So what does this mean for the gambling industry? To ensure they are compliant, organisations need to keep the consumer, as well as the detail of the LCCP requirements, front of mind when creating ads or instructing advertising or marketing partners. Operators cannot “turn a blind eye” to their marketing partners’ activities.

For example, gambling advertising must not be likely to appeal to under 18s. In particular operators should not include a child or a young person (under 18) in marketing communications, and no-one who is, or seems to be, under 25 years’ old must be shown gambling or play a significant role in marketing material (with a limited exception for 18-24 year olds who are the subject of a bet such as young sports players).

Gambling operators must also ensure that they do not place digital advertisements on any websites “providing unauthorised access to copyrighted content”, and must “take all reasonable steps” to ensure that contracted third parties, such as affiliates, also comply with these rules. Operators must be able to terminate the appointment of any affiliate or other marketing agent whom it reasonably believes has failed to comply.

With intense competition in the gambling industry, there may be a temptation for advertising and marketing sometimes to push the boundaries. But operators also have a clearly defined social responsibility, one which the regulators are keen to enforce. Indeed, the Commission has repeatedly said that “mere” compliance with the letter of the LCCP is not sufficient – operators need to be seen to be putting the consumer’s interests first. With operators vying for any advantage, one thing that definitely won’t help is falling foul of the rules around advertising leading to a significant financial penalty.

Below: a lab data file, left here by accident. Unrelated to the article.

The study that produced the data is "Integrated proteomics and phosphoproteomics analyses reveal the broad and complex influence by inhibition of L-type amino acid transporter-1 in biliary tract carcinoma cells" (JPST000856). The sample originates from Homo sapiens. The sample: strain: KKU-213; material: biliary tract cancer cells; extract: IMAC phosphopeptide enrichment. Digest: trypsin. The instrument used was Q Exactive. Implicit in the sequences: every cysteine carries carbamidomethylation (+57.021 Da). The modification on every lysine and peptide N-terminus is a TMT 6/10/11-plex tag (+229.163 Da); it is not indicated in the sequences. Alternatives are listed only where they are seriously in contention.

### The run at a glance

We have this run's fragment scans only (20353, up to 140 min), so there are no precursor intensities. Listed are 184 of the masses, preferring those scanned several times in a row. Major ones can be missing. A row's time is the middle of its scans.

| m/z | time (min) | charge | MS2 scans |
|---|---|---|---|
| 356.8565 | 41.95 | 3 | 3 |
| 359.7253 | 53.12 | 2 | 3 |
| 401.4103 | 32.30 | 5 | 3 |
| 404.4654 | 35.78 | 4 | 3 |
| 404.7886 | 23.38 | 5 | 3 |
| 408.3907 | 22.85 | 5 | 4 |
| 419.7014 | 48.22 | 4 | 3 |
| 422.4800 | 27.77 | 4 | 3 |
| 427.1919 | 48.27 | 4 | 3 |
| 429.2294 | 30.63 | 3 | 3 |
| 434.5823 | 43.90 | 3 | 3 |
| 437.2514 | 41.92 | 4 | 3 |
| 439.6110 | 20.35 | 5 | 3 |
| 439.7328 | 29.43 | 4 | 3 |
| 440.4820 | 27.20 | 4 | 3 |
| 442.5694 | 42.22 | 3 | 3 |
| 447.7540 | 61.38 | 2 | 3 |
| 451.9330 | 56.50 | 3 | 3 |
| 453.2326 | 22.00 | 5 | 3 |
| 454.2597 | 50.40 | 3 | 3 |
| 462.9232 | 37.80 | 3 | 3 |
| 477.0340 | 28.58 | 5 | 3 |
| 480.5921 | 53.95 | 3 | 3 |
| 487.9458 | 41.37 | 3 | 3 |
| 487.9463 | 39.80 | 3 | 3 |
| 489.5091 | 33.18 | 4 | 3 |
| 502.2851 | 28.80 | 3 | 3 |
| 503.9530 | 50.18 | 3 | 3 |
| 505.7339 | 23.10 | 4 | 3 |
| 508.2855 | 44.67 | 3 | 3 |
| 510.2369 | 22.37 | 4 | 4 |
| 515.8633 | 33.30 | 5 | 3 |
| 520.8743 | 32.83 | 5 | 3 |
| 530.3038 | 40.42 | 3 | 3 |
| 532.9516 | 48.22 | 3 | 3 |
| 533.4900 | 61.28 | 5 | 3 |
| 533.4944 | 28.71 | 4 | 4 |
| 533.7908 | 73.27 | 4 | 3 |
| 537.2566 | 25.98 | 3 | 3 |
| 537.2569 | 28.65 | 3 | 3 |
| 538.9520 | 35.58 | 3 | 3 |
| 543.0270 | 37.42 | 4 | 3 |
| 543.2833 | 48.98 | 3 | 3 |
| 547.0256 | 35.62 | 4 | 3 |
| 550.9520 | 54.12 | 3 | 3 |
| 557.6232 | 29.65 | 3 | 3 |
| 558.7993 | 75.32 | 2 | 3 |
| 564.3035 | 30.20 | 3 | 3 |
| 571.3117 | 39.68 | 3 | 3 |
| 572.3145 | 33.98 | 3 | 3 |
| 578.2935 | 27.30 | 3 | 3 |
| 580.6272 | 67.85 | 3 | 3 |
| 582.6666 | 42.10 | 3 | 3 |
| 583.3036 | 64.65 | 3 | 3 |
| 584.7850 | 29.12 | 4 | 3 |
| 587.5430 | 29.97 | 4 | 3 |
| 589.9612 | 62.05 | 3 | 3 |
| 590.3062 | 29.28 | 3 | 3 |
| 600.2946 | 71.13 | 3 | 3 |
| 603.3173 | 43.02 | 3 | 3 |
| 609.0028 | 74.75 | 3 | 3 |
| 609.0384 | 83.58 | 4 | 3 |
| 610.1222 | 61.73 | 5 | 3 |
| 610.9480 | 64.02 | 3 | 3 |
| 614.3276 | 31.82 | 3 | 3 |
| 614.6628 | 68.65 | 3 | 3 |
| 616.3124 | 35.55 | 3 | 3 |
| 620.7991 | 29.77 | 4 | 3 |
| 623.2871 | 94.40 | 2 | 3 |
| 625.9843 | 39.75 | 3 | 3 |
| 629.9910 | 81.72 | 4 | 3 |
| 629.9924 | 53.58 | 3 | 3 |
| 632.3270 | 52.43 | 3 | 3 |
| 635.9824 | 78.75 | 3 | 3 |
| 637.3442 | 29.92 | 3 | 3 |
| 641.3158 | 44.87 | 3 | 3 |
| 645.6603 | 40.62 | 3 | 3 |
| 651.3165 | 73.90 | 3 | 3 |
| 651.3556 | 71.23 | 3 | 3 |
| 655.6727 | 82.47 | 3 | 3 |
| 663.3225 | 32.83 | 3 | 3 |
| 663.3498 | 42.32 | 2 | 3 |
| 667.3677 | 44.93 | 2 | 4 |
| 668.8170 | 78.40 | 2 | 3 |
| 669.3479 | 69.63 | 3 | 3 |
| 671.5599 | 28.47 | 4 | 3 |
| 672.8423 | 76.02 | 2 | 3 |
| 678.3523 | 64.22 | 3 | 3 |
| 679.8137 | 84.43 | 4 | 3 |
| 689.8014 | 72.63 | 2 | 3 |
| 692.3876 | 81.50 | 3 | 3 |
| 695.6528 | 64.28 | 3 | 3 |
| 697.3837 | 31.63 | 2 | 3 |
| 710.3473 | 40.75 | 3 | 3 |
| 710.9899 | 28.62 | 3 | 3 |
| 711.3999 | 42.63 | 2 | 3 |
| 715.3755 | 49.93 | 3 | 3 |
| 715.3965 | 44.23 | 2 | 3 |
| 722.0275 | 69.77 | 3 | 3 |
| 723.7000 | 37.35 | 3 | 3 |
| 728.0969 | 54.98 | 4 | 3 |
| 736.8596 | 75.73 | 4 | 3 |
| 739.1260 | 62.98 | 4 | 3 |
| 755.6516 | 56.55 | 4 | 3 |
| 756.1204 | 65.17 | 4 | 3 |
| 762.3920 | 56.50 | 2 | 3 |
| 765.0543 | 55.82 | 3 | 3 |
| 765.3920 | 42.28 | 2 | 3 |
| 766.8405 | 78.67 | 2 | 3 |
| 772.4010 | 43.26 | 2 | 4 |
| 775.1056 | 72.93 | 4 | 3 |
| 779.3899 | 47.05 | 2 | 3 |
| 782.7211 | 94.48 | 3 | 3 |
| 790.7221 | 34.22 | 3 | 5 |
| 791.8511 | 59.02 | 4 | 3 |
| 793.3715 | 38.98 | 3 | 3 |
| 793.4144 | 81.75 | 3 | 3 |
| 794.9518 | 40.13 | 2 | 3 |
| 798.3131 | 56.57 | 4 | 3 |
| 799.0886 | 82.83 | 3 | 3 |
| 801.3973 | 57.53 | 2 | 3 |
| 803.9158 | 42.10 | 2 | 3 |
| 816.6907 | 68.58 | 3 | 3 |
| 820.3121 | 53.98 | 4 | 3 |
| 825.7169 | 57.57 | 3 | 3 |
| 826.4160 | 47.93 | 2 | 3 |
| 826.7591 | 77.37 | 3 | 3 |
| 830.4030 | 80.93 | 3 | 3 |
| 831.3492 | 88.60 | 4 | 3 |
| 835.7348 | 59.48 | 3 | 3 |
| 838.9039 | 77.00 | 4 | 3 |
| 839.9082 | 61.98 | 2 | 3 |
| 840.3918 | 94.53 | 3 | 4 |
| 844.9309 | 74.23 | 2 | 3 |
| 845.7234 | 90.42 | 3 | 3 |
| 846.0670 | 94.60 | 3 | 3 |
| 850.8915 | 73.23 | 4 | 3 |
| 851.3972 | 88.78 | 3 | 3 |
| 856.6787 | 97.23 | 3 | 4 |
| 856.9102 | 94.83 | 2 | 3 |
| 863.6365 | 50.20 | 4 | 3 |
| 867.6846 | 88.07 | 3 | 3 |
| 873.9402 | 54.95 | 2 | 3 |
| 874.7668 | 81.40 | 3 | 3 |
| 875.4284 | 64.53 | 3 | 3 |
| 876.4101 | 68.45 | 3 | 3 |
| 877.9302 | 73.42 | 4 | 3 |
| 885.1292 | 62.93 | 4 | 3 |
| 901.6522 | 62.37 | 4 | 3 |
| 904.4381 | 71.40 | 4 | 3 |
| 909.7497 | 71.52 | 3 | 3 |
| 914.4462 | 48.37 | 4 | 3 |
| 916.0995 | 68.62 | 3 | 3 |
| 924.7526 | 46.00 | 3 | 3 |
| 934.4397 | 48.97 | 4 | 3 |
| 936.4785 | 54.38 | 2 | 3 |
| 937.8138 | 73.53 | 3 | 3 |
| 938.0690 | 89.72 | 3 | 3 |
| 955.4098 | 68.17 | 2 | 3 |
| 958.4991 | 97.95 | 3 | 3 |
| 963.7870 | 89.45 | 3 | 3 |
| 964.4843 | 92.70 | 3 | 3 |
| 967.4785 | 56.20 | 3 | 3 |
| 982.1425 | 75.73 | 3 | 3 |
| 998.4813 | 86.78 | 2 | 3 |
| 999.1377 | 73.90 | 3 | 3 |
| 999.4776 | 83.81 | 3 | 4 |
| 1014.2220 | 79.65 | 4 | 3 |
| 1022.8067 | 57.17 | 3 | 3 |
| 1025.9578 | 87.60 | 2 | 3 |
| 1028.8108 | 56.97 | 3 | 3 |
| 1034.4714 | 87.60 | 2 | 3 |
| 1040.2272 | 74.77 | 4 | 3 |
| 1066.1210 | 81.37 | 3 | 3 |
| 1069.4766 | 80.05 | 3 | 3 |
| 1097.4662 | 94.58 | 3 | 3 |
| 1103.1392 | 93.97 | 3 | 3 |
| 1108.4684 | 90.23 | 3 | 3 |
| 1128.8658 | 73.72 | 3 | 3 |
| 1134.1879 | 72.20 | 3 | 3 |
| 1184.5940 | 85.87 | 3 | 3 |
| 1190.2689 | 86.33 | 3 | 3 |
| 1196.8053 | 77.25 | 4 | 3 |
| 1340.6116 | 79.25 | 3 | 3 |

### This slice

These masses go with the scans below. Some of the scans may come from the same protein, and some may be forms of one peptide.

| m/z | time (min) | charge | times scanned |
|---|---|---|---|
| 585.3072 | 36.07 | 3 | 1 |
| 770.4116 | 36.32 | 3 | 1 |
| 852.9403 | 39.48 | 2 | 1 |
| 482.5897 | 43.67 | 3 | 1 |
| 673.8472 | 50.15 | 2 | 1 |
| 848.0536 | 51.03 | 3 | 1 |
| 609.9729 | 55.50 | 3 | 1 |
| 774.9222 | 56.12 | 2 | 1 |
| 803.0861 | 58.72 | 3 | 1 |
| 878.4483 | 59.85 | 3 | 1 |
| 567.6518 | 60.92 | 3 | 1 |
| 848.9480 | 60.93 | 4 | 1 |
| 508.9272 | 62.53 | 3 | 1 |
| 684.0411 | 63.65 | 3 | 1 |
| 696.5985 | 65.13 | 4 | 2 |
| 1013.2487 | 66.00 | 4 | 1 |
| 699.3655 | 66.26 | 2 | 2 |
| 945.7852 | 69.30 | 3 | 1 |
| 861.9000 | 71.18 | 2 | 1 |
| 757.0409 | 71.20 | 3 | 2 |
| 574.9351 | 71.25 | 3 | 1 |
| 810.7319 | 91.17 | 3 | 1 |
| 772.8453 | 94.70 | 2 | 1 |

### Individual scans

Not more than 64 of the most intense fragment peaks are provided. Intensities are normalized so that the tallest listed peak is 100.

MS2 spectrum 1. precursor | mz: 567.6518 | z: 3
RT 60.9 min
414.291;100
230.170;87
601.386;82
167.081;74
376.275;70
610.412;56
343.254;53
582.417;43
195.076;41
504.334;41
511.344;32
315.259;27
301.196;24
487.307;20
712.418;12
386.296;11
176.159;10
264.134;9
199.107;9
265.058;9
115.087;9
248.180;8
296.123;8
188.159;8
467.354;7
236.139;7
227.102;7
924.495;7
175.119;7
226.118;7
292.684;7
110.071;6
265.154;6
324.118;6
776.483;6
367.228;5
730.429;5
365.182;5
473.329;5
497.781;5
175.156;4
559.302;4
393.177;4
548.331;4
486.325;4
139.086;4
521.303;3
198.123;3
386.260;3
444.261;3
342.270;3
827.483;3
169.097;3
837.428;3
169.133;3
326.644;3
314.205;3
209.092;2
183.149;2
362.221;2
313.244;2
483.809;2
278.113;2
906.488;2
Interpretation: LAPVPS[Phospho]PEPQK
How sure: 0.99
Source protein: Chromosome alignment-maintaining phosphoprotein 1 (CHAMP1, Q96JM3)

Susan Biddle

Susan provides commercial, IP and IT advice to a variety of businesses, particularly those in the online/mobile gambling, retail, leisure, technology and media sectors. Clients in the gambling sector include those offering casino games, poker rooms, betting services and bingo, software developers, and those providing essential back office services. She also advises both gambling operators and brand owners on white-labelling arrangements for remote gambling. Her detailed understanding of the particular needs of the gambling sector, together with her long experience of complex IT and commercial projects, is a powerful combination for her clients, who range from listed multi-national companies to early stage new businesses. She has particular experience in advising on the revenue sharing and exclusivity supply arrangements which are often key to contracts in the online/mobile gambling sector. She is an active member of the GB Gambling Commission’s invitation-only industry lawyers group, and is regularly quoted by online gambling publications such as eGaming Review, Gambling Compliance and Online Gambling Lawyer (previously World Online Gambling Law Reports).

Susan advises clients in all sectors on prize draws and promotional competitions, ensuring these fall outside or comply with the relevant gambling regulatory regimes and also comply with advertising codes, data protection legislation and relevant social media requirements. Her experience of the issues enables her to combine a practical commercial approach with the speedy response often required for this advice.

She also advises a wide range of businesses on IT and commercial contracts, content supply arrangements, and structuring and implementing contractual and commercial joint ventures and industry-wide co-operation agreements. Susan is co-author of the IT contracts chapter of the Encyclopaedia of IT Law.